JC I’m interested in the possibly pointless task of trying to separate artifice from authenticity. I feel that a lot of times what I try to do is to help people who are cynical be a little more open-minded about what’s happening around them culturally, so that they can possibly see that other people are struggling as much as they are to define themselves within this very limiting cultural soup. Or that these ideas of politics and constructions that we have in our head about who we are and what our beliefs are, are really, really rigid, and then by reevaluating culture that we deem as foreign or outside that we can rethink ourselves. I’m not trying to say that “we can all get along and we can all be friends.” But there’s something to that process of expanding your mind that is important.
This can be really hard to make work about because it can seem disrespectful sometimes. People, including myself, make art using images of people they have never met, and that becomes highly questionable — which in my opinion is a good thing. I think that questionable aspect of art can be productive if handled correctly.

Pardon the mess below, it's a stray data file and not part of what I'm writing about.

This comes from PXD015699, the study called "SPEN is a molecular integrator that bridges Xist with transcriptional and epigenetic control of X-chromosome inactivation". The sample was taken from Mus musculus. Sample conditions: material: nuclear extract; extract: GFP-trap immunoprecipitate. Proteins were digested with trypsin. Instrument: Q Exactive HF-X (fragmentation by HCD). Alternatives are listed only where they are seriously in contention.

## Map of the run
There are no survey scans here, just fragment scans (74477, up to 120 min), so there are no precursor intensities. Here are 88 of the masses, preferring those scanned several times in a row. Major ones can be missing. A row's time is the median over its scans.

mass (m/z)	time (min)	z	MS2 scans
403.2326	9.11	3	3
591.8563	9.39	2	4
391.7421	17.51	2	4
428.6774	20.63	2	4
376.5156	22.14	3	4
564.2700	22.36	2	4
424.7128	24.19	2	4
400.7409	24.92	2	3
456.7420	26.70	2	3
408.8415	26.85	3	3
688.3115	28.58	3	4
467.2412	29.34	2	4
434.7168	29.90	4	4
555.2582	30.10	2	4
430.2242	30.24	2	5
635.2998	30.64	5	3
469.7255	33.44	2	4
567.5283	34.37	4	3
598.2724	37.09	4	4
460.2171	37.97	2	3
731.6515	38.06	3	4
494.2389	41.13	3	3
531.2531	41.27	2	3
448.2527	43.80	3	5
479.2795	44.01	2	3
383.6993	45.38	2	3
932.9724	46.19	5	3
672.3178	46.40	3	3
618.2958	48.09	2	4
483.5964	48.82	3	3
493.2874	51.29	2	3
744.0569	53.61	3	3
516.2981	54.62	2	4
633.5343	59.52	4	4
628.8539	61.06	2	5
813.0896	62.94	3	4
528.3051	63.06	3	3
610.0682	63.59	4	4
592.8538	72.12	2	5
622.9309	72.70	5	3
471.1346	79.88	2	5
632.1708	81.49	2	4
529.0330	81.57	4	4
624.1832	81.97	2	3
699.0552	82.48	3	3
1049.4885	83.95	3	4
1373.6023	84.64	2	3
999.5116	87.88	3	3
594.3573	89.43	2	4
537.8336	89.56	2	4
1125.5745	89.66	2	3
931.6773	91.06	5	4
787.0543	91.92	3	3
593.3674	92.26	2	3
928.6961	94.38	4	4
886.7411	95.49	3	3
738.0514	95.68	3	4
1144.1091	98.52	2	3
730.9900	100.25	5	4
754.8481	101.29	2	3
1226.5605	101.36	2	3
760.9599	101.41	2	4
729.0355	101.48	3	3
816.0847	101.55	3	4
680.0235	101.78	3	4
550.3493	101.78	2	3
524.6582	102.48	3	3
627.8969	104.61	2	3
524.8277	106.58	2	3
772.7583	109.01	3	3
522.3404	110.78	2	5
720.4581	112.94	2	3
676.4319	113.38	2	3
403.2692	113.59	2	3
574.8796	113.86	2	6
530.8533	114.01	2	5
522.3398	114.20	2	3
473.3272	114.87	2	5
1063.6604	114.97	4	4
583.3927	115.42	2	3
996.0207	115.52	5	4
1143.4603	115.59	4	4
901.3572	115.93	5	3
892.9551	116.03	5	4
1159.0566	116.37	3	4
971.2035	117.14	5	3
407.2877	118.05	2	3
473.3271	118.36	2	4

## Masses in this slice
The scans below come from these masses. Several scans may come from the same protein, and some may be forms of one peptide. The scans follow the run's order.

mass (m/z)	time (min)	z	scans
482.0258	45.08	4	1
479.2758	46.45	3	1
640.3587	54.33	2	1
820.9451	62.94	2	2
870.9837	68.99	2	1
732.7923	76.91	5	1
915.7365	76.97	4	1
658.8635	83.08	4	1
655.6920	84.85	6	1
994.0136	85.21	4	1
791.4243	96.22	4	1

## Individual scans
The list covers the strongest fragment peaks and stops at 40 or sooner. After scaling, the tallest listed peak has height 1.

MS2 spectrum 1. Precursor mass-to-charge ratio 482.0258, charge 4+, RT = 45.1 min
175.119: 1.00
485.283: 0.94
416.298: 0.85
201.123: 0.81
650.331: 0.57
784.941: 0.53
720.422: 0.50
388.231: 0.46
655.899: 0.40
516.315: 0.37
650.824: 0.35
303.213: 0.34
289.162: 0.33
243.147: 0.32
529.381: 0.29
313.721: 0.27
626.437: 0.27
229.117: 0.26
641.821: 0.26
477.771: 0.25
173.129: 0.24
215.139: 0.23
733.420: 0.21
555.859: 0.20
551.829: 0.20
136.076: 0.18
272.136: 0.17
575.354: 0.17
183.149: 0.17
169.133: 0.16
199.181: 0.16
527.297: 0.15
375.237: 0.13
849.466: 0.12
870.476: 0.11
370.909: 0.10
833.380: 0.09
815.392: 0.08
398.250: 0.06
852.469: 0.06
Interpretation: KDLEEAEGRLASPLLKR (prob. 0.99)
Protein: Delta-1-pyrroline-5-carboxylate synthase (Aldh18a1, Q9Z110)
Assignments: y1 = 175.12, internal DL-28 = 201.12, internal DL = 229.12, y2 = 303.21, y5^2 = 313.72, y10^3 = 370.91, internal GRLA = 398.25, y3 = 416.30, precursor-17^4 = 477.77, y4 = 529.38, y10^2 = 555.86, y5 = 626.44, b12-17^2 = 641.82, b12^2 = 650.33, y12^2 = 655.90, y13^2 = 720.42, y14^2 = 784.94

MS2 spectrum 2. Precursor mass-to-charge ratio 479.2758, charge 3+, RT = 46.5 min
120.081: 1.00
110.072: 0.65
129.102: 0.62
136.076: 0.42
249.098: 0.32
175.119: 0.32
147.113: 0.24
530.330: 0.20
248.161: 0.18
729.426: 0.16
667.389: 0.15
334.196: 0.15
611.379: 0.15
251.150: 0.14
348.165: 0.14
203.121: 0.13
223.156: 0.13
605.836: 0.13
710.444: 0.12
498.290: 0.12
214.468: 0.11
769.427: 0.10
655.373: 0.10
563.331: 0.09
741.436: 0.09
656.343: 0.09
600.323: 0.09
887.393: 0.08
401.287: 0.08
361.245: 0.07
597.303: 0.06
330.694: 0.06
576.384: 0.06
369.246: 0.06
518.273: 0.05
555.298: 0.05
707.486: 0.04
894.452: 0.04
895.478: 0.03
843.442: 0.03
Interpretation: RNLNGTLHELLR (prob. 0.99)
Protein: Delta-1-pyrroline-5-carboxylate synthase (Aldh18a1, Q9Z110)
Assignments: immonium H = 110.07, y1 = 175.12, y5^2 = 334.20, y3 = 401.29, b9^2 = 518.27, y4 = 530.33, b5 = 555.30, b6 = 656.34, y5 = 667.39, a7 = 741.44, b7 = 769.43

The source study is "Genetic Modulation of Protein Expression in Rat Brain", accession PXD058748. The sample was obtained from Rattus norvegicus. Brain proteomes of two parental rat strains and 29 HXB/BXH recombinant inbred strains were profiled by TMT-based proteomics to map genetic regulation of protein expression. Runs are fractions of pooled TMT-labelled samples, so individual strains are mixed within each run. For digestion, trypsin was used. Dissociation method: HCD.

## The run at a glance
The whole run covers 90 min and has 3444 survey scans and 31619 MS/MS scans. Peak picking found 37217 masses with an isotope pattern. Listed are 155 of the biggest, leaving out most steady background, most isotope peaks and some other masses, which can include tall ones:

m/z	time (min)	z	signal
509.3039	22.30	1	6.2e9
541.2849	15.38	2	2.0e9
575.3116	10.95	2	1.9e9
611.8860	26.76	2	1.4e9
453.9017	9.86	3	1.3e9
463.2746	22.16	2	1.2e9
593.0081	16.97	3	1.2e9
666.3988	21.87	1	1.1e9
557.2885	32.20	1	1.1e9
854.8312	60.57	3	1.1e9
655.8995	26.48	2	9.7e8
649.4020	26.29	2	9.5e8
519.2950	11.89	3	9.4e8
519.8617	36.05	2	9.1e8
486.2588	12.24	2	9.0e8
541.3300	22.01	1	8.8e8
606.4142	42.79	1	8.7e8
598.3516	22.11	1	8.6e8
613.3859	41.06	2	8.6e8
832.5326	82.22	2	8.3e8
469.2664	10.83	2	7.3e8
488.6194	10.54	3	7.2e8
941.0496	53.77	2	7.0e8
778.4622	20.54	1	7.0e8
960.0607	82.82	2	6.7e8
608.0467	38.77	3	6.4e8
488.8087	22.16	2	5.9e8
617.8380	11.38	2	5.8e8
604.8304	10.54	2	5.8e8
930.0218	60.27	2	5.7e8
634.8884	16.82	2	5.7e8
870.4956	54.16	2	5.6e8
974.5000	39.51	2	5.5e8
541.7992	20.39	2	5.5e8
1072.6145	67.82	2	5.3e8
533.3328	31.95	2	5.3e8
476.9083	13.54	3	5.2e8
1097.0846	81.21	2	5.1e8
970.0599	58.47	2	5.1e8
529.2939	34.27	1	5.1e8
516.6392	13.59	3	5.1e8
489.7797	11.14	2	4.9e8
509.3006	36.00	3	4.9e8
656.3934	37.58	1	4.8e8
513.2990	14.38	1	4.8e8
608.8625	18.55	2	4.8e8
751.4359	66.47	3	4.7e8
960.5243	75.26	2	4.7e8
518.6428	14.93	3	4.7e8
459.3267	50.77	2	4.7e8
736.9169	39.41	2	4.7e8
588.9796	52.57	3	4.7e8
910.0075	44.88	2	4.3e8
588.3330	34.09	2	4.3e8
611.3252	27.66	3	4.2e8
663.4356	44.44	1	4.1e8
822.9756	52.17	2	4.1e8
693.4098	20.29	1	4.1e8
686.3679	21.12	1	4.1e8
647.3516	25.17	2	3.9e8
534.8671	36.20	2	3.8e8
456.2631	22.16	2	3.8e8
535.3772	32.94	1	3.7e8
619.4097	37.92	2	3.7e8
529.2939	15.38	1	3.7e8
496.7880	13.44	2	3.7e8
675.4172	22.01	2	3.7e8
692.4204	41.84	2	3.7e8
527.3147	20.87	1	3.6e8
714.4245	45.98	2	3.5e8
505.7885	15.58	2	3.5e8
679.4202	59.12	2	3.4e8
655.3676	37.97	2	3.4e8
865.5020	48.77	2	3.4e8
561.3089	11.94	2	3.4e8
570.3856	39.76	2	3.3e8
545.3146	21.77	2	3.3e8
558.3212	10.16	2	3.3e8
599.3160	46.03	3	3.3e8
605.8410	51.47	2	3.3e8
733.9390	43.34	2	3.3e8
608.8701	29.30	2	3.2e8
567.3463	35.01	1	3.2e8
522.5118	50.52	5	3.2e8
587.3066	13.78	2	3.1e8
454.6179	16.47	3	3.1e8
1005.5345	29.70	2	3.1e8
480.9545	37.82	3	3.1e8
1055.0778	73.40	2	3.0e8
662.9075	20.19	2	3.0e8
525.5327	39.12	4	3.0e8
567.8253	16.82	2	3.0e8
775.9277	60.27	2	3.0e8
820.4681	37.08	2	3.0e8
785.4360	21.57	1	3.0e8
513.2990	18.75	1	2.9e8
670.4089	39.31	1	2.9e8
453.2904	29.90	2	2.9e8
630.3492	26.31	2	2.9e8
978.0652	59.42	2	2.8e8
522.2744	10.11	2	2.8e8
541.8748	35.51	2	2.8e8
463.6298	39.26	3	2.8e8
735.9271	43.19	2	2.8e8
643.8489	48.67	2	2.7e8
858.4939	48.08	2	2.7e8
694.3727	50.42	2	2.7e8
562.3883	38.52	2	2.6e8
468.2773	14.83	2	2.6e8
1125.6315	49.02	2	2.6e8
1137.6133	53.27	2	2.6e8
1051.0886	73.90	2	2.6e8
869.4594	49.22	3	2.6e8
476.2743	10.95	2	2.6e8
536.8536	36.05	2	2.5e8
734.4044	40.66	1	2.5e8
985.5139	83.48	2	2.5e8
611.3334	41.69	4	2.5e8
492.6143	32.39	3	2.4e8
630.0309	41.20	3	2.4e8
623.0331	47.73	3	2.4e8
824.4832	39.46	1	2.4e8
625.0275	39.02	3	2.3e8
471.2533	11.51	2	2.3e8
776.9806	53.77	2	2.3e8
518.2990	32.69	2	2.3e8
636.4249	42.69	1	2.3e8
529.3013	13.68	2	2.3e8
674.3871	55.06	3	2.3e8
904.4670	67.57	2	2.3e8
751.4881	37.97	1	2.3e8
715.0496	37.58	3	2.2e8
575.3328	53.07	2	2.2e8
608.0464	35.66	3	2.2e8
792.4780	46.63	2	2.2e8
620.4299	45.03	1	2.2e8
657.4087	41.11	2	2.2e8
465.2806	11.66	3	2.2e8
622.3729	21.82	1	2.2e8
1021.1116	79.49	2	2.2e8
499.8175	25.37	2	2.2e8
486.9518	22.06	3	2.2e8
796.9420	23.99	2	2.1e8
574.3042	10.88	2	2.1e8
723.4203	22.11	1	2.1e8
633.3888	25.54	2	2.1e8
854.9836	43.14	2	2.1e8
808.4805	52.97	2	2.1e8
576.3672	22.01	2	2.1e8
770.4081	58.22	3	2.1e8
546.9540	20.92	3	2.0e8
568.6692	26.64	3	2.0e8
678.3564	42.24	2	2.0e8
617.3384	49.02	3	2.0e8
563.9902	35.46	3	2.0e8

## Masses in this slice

www.audiodregs.com; www.jacobciocci.org; www.paperrad.org

Encapsuutf8g pulses


I happened upon the opening of "Our Best Machines are Made of Sunshine," a sound installation by Jacqueline Gordon at Queen’s Nails Projects that has inspired noisy throngs both inside and outside the gallery’s small walls. The work relays miked sound from the sidewalk and street outside QNP, ricocheting it through the gallery’s innards via four white constructions of paneled vinyl and protruding, point-less (but sharp with meaning) pyramids. The result is a lot of fun; outsiders can create sound from outside the gallery’s walls, while those inside are subject to an echo of cacophony. Inspired by anechoic chambers, John Cage, Brutalist architecture, the limitations of technology, utopia and dystopia, and, of course, sunshine, "Our Best Machines" is simultaneously intimidating and intimate, especially when visited alone. I recently sat down with QNP director Julio Cesar Morales and Gordon on the gallery’s comfy floor cushions to get a sense of why this is, and what’s so special about sunshine.

SFBG How did you arrive at the gap and tension between nature and machines?

Jacqueline Gordon I’m interested in the history of technology and how we create — or not necessarily how we create, but why we create — and the kind of tools that we create for ourselves. In particular, the tools and the ideas and machines created in pursuit of utopia, and how that approach can actually be a confining thing. So it’s that push-pull between the search for an escape and then the confinement of that search. To me, this search is a universally human, psychological phenomenon.

SFBG Why or how does this search become confining?

JG It could become limiting because maybe you’re only focused on one thing, and you kind of get stuck.